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In Emanuel Leutze’s mural, a group of pioneers and their train of covered wagons are pictured at the continental divide, looking towards the sunset and the Pacific Ocean. The border depicts vignettes of exploration and frontier mythology. Beneath the central composition is a panoramic view of their destination “Golden Gate,” in San Francisco Bay.
Emanuel Leutze’s mural celebrates the western expansion of the United States....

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Snapshot of a crowd of people on a guided tour through the Rotunda of the U.S. Capitol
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The Architect of the Capitol is committed to the preservation and stewardship...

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East Front Plaza Repairs
AOC is making repairs to expansion joints on the East Front Plaza of the...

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The Accessible Capitol Visitor Center

Accessible Entrance at the CVC and sign

Although my disability from knee surgery is temporary, it has given me the opportunity to see Capitol Hill from a different perspective. Never have I appreciated the Capitol’s consistently functioning escalators and elevators more than over the past month. From the elevators that take me from the Capitol Plaza to the Visitor Center’s main entrance to the escalators that transport me to my office on the lower level, my journey has been trouble- and stair-free.

My colleagues and I at the Capitol Visitor Center (CVC) have made accessibility a priority with respect to all visitors with special needs. The tour of the Capitol is accessible, with elevators located close to the tour route. Brochures are available in alternative formats including large print, Braille, and HTML. Additionally, all restrooms at the Visitor Center are accessible, and family restrooms are available at all restroom locations. A public TTY is located near the North Gift Shop.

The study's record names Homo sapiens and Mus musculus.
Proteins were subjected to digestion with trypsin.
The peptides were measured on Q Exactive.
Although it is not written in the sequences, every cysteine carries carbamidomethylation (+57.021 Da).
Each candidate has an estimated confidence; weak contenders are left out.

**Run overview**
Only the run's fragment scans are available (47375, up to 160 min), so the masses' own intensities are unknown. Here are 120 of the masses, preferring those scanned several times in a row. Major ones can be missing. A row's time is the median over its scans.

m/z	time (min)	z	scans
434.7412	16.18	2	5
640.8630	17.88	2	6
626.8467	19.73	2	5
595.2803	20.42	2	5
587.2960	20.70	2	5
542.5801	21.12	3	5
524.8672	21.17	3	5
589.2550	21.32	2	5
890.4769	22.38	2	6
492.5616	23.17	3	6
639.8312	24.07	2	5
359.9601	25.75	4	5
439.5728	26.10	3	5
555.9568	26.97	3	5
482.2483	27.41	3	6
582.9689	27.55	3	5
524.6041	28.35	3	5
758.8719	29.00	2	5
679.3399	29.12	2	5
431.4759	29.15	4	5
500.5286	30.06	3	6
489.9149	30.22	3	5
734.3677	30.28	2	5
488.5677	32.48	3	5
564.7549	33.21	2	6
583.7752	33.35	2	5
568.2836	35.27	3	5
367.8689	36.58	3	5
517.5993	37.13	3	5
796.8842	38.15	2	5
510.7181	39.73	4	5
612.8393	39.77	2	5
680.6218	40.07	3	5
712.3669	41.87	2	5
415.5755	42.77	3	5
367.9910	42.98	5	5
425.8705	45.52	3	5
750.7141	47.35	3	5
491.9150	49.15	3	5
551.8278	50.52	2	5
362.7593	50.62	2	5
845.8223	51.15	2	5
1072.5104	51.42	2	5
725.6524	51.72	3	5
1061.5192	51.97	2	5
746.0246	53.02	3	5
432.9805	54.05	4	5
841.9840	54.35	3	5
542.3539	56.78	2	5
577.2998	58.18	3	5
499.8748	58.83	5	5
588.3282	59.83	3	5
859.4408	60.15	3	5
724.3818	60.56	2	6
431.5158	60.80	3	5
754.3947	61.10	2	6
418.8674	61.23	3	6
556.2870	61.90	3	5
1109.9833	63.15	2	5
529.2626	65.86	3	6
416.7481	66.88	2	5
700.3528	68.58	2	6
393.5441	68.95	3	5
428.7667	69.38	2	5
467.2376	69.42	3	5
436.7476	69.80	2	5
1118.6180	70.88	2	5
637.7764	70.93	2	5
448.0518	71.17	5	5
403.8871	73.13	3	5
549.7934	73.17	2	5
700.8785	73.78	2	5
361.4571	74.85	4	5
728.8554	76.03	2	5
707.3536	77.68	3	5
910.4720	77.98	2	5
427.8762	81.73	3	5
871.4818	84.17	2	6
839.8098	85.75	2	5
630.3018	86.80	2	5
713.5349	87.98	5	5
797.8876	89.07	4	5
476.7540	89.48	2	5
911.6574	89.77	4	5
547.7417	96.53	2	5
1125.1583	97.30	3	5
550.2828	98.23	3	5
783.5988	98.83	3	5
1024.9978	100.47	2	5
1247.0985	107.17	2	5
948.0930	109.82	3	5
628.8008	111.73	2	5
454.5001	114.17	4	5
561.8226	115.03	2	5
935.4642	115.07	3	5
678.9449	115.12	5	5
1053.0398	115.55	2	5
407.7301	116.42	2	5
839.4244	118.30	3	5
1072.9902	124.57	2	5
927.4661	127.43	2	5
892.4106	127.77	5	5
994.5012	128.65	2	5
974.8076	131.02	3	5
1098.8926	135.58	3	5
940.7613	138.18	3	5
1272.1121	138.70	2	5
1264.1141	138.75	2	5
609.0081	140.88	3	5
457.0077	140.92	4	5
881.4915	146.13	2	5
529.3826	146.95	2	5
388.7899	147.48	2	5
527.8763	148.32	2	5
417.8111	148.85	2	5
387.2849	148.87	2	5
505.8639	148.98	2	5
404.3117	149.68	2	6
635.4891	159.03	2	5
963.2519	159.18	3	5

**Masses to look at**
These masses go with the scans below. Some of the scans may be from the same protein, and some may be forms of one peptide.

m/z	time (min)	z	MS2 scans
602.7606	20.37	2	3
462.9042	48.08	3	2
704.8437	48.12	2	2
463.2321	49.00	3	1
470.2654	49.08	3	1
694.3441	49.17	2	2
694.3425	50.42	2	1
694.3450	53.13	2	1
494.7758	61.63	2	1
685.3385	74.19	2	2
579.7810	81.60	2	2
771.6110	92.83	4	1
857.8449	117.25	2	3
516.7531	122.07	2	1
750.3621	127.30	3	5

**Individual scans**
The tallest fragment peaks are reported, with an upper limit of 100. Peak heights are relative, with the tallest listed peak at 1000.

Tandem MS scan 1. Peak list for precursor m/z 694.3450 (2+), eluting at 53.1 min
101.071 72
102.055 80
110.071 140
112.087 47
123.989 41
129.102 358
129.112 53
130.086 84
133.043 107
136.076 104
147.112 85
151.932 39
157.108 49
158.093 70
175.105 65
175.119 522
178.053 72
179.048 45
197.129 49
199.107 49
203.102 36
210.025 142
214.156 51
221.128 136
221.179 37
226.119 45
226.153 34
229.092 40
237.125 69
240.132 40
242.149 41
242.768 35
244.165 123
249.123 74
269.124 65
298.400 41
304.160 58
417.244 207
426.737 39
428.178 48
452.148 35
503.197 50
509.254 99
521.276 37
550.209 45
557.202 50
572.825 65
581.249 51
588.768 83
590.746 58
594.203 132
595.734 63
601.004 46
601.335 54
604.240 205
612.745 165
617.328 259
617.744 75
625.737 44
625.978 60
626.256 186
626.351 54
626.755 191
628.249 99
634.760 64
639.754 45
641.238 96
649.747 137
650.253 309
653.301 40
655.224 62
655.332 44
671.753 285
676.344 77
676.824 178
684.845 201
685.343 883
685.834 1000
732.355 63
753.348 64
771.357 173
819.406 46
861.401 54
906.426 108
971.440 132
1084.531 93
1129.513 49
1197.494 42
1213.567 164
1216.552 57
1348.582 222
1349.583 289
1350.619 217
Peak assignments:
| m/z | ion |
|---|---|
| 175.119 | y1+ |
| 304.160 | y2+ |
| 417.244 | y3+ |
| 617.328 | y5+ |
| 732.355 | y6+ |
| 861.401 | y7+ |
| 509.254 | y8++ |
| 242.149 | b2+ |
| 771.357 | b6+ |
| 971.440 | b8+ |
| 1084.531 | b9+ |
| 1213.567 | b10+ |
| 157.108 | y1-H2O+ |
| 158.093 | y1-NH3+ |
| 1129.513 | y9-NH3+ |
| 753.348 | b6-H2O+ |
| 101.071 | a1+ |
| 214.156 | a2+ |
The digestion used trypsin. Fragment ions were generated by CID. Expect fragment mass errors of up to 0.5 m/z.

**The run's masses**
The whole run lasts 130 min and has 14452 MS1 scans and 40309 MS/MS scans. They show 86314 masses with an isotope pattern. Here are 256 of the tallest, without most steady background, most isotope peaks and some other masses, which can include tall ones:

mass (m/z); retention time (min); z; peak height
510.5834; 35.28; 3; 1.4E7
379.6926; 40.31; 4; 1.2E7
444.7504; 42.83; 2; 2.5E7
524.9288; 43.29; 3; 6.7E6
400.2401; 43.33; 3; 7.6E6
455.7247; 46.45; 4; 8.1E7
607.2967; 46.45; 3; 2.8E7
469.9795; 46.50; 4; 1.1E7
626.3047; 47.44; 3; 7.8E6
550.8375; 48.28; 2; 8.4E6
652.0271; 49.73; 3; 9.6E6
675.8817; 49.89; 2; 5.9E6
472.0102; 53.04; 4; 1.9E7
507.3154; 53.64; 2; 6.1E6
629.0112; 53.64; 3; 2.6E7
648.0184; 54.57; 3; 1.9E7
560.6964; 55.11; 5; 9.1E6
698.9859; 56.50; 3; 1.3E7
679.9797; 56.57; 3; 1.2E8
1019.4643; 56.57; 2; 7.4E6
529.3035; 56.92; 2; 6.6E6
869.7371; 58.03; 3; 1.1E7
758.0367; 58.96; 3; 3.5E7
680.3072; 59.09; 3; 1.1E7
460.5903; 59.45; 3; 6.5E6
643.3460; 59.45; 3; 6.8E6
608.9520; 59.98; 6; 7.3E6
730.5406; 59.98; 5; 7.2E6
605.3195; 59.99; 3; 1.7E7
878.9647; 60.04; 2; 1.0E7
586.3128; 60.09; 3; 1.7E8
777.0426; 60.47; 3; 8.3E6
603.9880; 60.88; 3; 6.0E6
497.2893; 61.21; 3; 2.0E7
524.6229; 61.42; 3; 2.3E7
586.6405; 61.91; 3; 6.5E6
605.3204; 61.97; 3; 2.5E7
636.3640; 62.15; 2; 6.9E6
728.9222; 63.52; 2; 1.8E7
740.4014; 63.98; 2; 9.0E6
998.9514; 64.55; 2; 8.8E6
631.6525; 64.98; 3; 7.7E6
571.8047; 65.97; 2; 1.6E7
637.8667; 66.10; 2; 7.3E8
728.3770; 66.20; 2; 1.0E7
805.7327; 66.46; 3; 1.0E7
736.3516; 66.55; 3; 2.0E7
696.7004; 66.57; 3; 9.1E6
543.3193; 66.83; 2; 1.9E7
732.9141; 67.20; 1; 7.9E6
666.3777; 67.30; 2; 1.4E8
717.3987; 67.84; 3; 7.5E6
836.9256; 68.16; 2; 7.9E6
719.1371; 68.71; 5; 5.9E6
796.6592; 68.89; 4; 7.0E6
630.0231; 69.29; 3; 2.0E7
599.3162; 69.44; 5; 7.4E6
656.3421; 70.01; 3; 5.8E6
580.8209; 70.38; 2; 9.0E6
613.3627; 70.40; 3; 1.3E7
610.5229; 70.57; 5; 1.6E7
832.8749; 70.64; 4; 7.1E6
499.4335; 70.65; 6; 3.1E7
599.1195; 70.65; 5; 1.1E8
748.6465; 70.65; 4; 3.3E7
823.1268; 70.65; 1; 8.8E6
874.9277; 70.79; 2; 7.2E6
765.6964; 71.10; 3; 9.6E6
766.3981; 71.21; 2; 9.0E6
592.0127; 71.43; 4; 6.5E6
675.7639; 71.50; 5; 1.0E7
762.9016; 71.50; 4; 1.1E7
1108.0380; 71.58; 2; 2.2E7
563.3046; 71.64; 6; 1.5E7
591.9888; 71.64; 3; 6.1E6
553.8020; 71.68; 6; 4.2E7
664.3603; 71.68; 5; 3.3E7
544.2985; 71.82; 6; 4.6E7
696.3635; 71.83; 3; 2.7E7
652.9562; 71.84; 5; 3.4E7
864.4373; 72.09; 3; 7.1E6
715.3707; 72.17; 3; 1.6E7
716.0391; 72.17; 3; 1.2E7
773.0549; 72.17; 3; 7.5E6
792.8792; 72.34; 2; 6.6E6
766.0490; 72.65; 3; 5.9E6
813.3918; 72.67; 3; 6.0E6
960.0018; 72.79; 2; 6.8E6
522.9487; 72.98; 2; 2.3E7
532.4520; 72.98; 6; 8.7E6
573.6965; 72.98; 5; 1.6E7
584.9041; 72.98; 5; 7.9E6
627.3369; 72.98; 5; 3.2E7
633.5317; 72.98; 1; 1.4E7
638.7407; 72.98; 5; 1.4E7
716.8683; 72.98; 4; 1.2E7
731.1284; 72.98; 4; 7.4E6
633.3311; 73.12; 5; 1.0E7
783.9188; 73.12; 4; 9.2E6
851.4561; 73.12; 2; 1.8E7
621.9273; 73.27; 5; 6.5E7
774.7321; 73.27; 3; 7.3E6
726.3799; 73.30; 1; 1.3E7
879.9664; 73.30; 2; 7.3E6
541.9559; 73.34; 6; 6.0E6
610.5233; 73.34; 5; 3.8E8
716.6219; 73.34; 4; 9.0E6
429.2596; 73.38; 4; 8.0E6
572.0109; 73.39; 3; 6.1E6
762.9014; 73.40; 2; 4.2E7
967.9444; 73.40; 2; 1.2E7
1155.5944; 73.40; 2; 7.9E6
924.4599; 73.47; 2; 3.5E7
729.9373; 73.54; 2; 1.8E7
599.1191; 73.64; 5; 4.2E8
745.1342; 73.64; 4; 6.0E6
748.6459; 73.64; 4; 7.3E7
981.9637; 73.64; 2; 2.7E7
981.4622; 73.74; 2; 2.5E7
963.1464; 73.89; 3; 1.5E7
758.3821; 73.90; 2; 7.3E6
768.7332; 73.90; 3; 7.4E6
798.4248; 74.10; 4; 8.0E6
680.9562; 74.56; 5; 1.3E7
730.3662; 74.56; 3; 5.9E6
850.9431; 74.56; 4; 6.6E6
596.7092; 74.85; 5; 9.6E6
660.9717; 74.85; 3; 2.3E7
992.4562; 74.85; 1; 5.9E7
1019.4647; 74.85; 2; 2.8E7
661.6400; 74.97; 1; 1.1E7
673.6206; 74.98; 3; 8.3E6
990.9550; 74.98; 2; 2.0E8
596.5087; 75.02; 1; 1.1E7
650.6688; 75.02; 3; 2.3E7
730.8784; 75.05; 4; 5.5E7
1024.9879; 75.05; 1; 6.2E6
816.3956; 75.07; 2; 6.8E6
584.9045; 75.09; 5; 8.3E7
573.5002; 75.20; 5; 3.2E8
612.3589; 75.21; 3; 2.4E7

Visitors may request wheelchairs at the North Coat Check, located just to the right of the main entrance to the CVC. Shuttle service running from the southwest corner of Capitol Square to the CVC elevators on the plaza level, is available for people with mobility issues or who are using manual wheelchairs. Service animals are allowed in the CVC and in the Capitol.

Listening devices with an audio description of the CVC orientation film and Exhibition Hall are available, and all films at the CVC have open captioning. Sign-language interpreting for tours is available when booked in advance.

In the near future, the Office of Congressional Accessibility Services will release an audio tour of Exhibition Hall for people who are blind or have low vision.

My disability is temporary. But it’s good to know that people with more permanent disabilities who are working at or visiting the Capitol are well taken care of.
 

Learn more about accessibility services at the U.S. Capitol Visitor Center.

See a map of accessible entrances to the buildings on Capitol Hill.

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